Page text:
Normal Distribution

Loading the player...

What is the 'Normal Distribution'

The normal distribution, also known as the Gaussian or standard normal distribution, is the probability distribution that plots all of its values in a symmetrical fashion, and most of the results are situated around the probability's mean. Values are equally likely to plot either above or below the mean. Grouping takes place at values close to the mean and then tails off symmetrically away from the mean.

BREAKING DOWN 'Normal Distribution'

The normal distribution is the most common type of distribution and is often found in stock market analysis. Given enough observations within a sample size, it is reasonable to make the assumption that returns follow a normally distributed pattern, but this assumption can be disproved.

As with any distribution, the distribution's mean, skewness and kurtosis coefficients should be calculated to determine the type of distribution. The standard normal distribution has two parameters: the mean and the standard deviation. In the Gaussian distribution, the mean, or mu, is equal to zero, while the standard deviation, or sigma, is equal to one. Under normal circumstances, independent identically distributed random variables, or outcomes, are said to converge to a standard normal distribution under the central limit theorem.

Skewness and Kurtosis

The skewness measures the symmetry of a distribution. The standard normal distribution has a skewness of zero, and therefore, it is said to be symmetric. If the distribution of a data set has a skewness less than zero, the data is skewed to the left. Conversely, data that has a positive skewness is said to be skewed to the right. For example, asset prices follow a lognormal distribution, which is skewed to the right because asset prices are non-negative.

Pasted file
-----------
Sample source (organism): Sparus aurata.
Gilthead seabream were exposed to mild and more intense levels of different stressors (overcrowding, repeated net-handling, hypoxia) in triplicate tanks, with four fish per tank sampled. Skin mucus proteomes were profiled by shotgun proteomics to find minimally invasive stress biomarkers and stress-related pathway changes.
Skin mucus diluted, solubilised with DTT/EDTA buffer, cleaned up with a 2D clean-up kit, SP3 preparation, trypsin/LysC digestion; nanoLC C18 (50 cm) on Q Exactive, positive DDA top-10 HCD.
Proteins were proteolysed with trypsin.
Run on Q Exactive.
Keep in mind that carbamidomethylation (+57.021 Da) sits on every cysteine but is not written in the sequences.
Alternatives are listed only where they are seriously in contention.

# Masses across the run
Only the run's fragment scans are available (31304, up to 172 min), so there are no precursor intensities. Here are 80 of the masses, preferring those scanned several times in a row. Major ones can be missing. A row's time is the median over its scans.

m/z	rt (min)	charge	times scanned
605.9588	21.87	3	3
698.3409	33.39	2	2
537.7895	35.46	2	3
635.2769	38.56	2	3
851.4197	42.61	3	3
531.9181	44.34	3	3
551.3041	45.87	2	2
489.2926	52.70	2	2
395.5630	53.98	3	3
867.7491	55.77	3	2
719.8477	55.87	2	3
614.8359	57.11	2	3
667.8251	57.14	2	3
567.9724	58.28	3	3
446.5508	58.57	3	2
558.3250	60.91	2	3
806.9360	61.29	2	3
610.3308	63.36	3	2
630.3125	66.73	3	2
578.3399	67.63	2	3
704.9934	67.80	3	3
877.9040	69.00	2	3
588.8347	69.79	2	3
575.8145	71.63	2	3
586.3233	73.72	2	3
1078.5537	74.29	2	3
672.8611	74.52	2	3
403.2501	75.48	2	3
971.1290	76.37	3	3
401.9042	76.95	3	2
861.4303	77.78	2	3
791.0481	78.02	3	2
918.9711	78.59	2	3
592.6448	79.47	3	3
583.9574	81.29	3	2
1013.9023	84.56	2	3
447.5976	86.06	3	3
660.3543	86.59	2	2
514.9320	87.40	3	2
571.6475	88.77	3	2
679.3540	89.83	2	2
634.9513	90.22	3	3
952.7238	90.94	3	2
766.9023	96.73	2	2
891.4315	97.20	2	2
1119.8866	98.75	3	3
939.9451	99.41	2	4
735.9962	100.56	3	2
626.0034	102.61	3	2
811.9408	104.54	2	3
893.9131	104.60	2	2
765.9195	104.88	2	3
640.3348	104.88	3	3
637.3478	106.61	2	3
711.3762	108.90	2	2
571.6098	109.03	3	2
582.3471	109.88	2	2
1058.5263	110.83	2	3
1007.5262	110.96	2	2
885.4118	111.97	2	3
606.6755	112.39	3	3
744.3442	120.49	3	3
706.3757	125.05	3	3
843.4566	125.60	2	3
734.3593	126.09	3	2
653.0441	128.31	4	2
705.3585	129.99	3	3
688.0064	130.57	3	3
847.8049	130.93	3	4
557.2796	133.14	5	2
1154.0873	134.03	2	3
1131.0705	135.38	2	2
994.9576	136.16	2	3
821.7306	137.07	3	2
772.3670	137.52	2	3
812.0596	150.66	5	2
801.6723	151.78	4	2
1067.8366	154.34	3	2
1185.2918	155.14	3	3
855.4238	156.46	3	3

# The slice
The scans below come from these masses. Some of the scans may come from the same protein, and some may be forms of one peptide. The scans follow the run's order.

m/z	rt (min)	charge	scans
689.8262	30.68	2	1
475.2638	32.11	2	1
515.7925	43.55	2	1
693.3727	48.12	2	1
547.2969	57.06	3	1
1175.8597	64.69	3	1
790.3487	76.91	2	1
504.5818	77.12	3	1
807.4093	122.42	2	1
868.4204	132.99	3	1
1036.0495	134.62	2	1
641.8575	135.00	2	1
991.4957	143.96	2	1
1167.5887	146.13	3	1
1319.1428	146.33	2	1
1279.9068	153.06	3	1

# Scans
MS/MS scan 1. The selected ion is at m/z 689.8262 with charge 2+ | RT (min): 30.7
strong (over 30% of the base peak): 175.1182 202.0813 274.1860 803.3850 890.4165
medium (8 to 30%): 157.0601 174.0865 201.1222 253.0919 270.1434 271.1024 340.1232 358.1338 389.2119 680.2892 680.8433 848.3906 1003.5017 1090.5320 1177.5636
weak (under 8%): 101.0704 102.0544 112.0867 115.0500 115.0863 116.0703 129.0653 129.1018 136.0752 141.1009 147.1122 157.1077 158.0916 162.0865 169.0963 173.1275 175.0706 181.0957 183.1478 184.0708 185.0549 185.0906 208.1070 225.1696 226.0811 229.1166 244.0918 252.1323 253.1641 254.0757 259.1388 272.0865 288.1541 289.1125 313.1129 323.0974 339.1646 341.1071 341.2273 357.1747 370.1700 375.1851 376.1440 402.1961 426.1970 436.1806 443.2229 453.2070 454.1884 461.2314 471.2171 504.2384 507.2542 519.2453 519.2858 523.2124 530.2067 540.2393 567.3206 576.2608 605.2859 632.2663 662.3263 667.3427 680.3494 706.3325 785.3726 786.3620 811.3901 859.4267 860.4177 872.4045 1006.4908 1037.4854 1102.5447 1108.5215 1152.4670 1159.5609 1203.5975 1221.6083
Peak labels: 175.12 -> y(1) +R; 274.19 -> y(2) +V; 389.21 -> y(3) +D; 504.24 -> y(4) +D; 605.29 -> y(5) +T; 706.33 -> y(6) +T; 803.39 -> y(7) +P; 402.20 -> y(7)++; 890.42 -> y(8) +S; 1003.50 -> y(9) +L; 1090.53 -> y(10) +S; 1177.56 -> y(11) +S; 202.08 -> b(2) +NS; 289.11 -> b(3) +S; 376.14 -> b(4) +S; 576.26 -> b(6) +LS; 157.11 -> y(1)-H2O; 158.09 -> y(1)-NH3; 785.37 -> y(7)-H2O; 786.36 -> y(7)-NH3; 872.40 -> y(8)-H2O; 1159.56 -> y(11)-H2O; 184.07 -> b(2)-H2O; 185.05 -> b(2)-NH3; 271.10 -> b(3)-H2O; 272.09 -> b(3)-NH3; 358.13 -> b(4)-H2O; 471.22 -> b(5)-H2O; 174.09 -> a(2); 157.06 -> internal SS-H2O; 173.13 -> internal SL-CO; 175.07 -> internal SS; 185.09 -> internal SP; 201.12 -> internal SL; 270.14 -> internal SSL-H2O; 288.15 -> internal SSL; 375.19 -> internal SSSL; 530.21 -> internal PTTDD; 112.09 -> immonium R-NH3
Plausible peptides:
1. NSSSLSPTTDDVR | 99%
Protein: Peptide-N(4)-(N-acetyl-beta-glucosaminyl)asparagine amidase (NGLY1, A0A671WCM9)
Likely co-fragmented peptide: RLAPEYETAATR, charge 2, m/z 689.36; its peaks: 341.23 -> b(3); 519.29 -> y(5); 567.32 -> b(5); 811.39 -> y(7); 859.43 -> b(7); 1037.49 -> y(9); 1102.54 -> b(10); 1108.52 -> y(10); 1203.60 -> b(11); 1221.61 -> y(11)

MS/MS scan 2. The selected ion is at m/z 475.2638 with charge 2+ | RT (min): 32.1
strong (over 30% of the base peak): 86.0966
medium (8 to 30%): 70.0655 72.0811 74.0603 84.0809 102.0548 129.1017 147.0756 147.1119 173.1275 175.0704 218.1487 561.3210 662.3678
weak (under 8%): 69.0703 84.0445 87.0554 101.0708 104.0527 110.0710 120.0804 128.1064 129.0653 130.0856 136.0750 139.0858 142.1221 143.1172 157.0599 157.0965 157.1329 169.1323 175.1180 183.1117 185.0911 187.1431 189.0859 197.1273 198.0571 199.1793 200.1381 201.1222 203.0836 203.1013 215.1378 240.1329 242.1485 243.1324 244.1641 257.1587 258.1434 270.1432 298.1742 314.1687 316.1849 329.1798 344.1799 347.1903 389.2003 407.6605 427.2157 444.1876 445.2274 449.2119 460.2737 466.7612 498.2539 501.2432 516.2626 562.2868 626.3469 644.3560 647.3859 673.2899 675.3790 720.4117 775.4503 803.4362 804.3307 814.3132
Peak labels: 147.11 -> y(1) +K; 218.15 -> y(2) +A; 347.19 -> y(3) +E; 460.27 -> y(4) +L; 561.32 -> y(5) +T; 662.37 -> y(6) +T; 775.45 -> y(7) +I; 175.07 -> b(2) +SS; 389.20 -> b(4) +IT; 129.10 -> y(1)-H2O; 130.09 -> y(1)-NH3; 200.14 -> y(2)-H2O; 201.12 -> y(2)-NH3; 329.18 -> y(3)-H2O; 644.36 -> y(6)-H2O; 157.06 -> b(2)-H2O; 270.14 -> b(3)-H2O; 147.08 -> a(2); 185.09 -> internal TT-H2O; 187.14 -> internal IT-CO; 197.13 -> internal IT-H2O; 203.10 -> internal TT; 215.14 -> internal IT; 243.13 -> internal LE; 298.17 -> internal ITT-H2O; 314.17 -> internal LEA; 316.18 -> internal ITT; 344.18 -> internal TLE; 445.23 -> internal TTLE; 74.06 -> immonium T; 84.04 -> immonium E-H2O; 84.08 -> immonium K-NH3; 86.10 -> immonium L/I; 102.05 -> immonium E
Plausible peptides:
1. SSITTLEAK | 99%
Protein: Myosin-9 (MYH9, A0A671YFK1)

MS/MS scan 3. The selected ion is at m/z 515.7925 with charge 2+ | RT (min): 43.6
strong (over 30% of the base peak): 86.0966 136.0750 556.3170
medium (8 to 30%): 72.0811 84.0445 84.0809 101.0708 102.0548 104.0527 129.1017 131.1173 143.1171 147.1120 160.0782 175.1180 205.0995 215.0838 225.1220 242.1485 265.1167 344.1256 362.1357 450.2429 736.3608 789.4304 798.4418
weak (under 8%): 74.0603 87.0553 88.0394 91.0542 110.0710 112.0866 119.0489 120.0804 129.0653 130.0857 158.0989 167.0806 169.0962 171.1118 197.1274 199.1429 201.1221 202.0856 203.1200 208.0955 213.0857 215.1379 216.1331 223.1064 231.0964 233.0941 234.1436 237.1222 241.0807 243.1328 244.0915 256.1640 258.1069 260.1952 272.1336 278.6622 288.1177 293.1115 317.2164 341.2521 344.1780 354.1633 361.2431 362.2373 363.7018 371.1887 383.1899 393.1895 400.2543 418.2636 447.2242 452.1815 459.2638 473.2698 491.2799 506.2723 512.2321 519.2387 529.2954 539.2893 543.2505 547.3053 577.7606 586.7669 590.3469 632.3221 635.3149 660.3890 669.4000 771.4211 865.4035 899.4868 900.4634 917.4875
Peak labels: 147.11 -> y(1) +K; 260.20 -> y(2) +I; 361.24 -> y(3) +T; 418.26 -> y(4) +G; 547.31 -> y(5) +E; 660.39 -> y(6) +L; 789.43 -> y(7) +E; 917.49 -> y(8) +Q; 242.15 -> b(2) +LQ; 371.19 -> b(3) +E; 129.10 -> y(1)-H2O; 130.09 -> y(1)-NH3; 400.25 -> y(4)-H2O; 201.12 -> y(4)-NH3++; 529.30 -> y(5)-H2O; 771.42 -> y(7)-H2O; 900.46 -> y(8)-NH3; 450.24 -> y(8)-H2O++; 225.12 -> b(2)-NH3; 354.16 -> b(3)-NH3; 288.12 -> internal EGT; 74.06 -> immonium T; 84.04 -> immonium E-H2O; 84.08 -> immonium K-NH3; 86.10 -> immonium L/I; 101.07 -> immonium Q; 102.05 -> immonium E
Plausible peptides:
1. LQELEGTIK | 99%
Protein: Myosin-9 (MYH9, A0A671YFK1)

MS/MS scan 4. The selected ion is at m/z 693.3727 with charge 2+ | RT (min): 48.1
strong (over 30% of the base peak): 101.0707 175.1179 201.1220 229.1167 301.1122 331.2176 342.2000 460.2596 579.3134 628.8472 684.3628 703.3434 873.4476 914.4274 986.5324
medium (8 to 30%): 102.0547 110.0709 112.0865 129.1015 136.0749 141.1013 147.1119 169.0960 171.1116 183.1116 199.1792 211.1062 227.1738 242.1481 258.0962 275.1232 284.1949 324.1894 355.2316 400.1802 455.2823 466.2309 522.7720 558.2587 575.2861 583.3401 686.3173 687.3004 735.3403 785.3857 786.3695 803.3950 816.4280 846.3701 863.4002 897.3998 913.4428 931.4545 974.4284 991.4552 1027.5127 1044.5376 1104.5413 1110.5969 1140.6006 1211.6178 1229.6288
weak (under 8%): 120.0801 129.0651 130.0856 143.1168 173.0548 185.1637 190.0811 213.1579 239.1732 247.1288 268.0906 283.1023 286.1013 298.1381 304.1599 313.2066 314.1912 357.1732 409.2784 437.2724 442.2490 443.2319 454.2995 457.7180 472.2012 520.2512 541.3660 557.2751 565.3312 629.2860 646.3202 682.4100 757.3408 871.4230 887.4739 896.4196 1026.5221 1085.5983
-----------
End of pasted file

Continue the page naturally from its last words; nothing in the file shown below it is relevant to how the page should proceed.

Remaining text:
The kurtosis measures the tail ends of a distribution and whether the distribution of a data set has skinny tails or fat tails in relation to the normal distribution. The standard normal distribution has a kurtosis of three, which indicates data that follow a Gaussian distribution have neither fat or thin tails. Therefore, if observed data have a kurtosis greater than three, it is said to have heavy tails when compared to the normal distribution. If the data have a kurtosis less than three, it is said to have thin tails.

For example, stock market returns are said to follow a normal distribution in theory. However, in reality, asset returns tend to have fat tails. Observed asset returns have typically had moves greater than three standard deviations beyond the mean more than expected under the assumptions of the normal distribution.

RELATED TERMS
  1. Tail Risk

    A form of portfolio risk that arises when the possibility that ...
  2. Kurtosis

    A statistical measure used to describe the distribution of observed ...
  3. Probability Distribution

    A statistical function that describes all the possible values ...
  4. Mesokurtic

    A term used in a statistical context where the kurtosis of a ...
  5. Symmetrical Distribution

    A situation in which the values of variables occur at regular ...
  6. Leptokurtic

    A statistical distribution where the points along the X-axis ...
Related Articles
  1. Investing

    What a Normal Distribution Means

    Normal distribution describes a symmetrical data distribution, where most of the results lie near the mean.
  2. Trading

    Trading With Gaussian Models Of Statistics

    The entire study of statistics originated from Gauss and allowed us to understand markets, prices and probabilities, among other applications.